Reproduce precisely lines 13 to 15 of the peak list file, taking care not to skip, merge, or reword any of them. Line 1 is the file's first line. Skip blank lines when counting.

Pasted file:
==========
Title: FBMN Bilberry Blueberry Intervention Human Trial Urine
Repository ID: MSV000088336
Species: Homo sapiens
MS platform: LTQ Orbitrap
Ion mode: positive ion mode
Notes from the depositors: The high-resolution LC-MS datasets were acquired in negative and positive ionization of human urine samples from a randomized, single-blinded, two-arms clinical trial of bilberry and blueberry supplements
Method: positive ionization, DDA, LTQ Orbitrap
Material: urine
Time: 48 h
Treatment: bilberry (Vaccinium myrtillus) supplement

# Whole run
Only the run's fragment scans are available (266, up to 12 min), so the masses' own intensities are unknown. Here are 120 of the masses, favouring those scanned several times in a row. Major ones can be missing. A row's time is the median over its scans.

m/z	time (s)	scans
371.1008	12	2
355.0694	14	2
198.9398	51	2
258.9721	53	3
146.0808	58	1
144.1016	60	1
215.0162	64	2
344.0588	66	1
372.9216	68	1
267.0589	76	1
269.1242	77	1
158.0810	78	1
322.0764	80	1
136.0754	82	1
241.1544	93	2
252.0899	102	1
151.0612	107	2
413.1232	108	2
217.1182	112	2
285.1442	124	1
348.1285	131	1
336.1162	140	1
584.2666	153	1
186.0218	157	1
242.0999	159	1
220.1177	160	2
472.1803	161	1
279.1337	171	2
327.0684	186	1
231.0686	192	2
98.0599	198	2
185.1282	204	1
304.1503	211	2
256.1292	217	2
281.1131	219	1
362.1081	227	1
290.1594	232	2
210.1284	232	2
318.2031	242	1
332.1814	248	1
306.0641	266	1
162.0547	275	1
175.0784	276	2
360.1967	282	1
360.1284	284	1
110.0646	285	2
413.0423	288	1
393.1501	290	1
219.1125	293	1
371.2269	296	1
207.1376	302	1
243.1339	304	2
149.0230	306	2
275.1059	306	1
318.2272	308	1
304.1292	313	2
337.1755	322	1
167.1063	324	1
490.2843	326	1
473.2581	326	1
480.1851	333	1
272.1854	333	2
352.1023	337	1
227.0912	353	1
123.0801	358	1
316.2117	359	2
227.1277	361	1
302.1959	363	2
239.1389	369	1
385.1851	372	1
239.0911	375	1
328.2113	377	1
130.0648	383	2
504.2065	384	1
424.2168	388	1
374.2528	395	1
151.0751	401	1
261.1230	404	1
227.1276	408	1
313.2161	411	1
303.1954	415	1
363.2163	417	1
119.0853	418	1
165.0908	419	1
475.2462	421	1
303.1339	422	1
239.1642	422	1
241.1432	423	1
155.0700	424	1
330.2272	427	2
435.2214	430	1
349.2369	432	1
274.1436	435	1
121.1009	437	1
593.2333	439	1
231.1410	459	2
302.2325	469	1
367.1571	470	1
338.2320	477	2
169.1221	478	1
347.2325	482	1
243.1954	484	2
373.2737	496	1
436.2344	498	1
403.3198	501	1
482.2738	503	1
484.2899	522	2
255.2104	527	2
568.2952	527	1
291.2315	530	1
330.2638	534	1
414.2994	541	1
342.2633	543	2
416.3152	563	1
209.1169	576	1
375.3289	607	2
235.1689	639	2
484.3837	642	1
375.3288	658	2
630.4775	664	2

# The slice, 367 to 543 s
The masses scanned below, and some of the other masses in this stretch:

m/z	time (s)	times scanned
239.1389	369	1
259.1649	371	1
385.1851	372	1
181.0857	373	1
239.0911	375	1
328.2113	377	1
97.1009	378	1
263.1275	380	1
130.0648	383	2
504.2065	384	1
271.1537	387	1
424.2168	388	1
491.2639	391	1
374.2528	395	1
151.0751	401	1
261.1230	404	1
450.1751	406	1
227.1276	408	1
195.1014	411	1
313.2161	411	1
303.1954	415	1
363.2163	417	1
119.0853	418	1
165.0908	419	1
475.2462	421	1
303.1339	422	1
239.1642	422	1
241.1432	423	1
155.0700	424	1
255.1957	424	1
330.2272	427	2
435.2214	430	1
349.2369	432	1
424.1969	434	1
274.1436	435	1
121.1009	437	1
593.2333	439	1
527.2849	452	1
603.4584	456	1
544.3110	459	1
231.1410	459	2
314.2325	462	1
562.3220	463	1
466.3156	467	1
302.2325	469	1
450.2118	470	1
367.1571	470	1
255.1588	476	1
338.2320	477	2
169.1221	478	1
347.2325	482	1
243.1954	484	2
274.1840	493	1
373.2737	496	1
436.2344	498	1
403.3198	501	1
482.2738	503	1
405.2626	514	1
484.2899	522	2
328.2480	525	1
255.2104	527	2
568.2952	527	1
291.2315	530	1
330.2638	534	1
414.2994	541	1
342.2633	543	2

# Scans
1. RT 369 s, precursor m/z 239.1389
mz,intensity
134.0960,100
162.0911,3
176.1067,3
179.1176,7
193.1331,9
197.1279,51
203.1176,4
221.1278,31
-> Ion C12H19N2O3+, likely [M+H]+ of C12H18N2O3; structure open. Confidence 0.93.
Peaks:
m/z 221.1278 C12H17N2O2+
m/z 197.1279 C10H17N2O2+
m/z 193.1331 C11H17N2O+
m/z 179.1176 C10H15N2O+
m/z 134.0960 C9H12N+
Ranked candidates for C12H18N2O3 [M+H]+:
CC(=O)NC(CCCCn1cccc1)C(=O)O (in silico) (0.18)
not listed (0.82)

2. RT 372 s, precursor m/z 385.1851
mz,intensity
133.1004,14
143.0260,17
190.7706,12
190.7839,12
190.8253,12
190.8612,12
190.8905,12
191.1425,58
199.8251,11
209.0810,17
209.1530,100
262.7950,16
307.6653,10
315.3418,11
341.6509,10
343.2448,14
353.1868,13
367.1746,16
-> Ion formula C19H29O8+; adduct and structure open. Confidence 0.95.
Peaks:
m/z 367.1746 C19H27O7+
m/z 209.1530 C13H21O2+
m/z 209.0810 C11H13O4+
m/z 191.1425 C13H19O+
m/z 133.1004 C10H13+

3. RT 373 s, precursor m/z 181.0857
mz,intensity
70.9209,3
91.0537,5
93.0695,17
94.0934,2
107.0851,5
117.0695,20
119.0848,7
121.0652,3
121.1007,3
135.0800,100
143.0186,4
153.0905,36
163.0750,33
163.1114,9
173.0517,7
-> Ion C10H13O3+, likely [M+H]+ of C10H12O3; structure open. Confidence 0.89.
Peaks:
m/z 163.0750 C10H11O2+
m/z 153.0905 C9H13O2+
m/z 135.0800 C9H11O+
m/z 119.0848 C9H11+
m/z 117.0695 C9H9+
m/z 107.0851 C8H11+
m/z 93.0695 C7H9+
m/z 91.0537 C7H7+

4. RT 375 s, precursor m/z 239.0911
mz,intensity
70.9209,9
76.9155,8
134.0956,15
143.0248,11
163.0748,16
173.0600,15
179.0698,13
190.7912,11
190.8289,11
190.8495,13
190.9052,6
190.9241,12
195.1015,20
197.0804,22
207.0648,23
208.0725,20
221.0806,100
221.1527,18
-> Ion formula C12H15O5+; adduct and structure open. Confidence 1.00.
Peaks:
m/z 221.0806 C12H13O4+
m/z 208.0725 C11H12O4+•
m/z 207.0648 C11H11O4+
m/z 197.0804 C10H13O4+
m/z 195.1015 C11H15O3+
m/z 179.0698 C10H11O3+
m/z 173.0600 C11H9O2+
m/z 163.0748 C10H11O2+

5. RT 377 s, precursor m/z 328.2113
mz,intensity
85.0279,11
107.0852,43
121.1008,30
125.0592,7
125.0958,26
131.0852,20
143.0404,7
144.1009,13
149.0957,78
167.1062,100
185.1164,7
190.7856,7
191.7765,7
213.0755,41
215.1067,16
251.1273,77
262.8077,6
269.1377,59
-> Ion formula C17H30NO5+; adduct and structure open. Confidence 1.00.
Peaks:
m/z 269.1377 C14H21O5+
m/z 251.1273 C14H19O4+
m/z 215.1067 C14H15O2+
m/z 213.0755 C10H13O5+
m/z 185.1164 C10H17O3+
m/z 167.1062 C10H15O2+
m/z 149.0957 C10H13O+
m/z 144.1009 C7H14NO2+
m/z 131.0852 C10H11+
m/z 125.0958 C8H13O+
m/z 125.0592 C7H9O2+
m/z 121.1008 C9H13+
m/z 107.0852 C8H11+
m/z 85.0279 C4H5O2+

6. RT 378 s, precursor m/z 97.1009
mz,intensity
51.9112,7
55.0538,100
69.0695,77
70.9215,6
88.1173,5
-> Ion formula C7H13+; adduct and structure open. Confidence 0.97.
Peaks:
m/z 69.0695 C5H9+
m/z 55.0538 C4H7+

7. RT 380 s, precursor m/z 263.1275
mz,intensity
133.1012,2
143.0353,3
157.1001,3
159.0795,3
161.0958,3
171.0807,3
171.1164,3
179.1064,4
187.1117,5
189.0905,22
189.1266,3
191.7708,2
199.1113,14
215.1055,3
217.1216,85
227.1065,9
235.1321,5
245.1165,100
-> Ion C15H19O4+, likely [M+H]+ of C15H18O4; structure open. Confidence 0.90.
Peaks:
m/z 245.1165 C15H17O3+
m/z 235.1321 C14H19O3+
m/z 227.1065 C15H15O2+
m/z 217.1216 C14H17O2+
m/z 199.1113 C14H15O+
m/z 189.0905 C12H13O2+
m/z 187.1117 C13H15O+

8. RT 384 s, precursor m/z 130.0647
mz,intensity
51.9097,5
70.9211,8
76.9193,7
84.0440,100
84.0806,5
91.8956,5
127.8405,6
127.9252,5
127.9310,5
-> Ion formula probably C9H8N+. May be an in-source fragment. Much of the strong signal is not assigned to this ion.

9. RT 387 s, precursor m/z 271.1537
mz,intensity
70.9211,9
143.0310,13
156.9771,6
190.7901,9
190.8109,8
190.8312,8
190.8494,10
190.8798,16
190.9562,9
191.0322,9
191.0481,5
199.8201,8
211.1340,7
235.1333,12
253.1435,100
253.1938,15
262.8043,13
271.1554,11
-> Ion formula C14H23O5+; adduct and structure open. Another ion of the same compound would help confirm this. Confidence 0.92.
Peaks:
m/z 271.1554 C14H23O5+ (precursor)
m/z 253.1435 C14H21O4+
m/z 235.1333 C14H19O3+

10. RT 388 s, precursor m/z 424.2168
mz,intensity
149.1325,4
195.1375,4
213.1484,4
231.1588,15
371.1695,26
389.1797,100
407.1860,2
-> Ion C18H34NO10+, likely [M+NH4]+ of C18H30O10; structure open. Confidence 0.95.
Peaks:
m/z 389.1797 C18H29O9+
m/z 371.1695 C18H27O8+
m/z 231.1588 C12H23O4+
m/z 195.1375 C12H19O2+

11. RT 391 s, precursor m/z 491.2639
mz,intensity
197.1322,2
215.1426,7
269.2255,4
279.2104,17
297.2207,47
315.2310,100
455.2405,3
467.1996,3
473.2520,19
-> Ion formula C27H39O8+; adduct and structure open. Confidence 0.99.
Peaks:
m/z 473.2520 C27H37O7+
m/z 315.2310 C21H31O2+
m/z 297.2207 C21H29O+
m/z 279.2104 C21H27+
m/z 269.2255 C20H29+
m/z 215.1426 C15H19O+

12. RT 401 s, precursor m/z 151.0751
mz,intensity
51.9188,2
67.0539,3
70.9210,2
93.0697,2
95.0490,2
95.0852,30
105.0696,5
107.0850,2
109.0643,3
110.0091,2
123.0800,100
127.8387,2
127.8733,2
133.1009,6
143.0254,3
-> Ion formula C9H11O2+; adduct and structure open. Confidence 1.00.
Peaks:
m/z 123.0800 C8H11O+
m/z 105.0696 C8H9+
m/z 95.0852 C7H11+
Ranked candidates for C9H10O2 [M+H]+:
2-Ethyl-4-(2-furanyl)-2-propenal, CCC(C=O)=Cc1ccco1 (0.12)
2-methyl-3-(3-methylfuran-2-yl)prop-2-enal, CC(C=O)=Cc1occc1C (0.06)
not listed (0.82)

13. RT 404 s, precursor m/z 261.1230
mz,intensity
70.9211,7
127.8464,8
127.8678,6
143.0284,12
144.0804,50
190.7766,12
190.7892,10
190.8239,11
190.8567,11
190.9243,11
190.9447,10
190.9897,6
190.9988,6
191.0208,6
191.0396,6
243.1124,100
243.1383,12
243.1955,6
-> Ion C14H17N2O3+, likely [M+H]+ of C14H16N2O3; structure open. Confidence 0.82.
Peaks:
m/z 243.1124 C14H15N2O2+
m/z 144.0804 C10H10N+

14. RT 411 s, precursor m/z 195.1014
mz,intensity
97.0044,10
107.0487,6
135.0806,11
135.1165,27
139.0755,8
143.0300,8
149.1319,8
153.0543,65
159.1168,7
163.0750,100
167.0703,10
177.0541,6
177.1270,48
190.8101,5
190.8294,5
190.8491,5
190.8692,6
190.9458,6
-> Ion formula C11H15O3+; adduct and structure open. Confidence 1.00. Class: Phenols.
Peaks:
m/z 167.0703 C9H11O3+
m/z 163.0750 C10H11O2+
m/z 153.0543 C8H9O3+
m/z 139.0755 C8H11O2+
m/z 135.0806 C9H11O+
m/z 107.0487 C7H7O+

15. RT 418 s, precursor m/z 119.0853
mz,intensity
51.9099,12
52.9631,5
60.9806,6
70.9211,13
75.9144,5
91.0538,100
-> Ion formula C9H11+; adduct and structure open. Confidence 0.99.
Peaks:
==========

m/z	time (s)	scans
371.1008	12	2
355.0694	14	2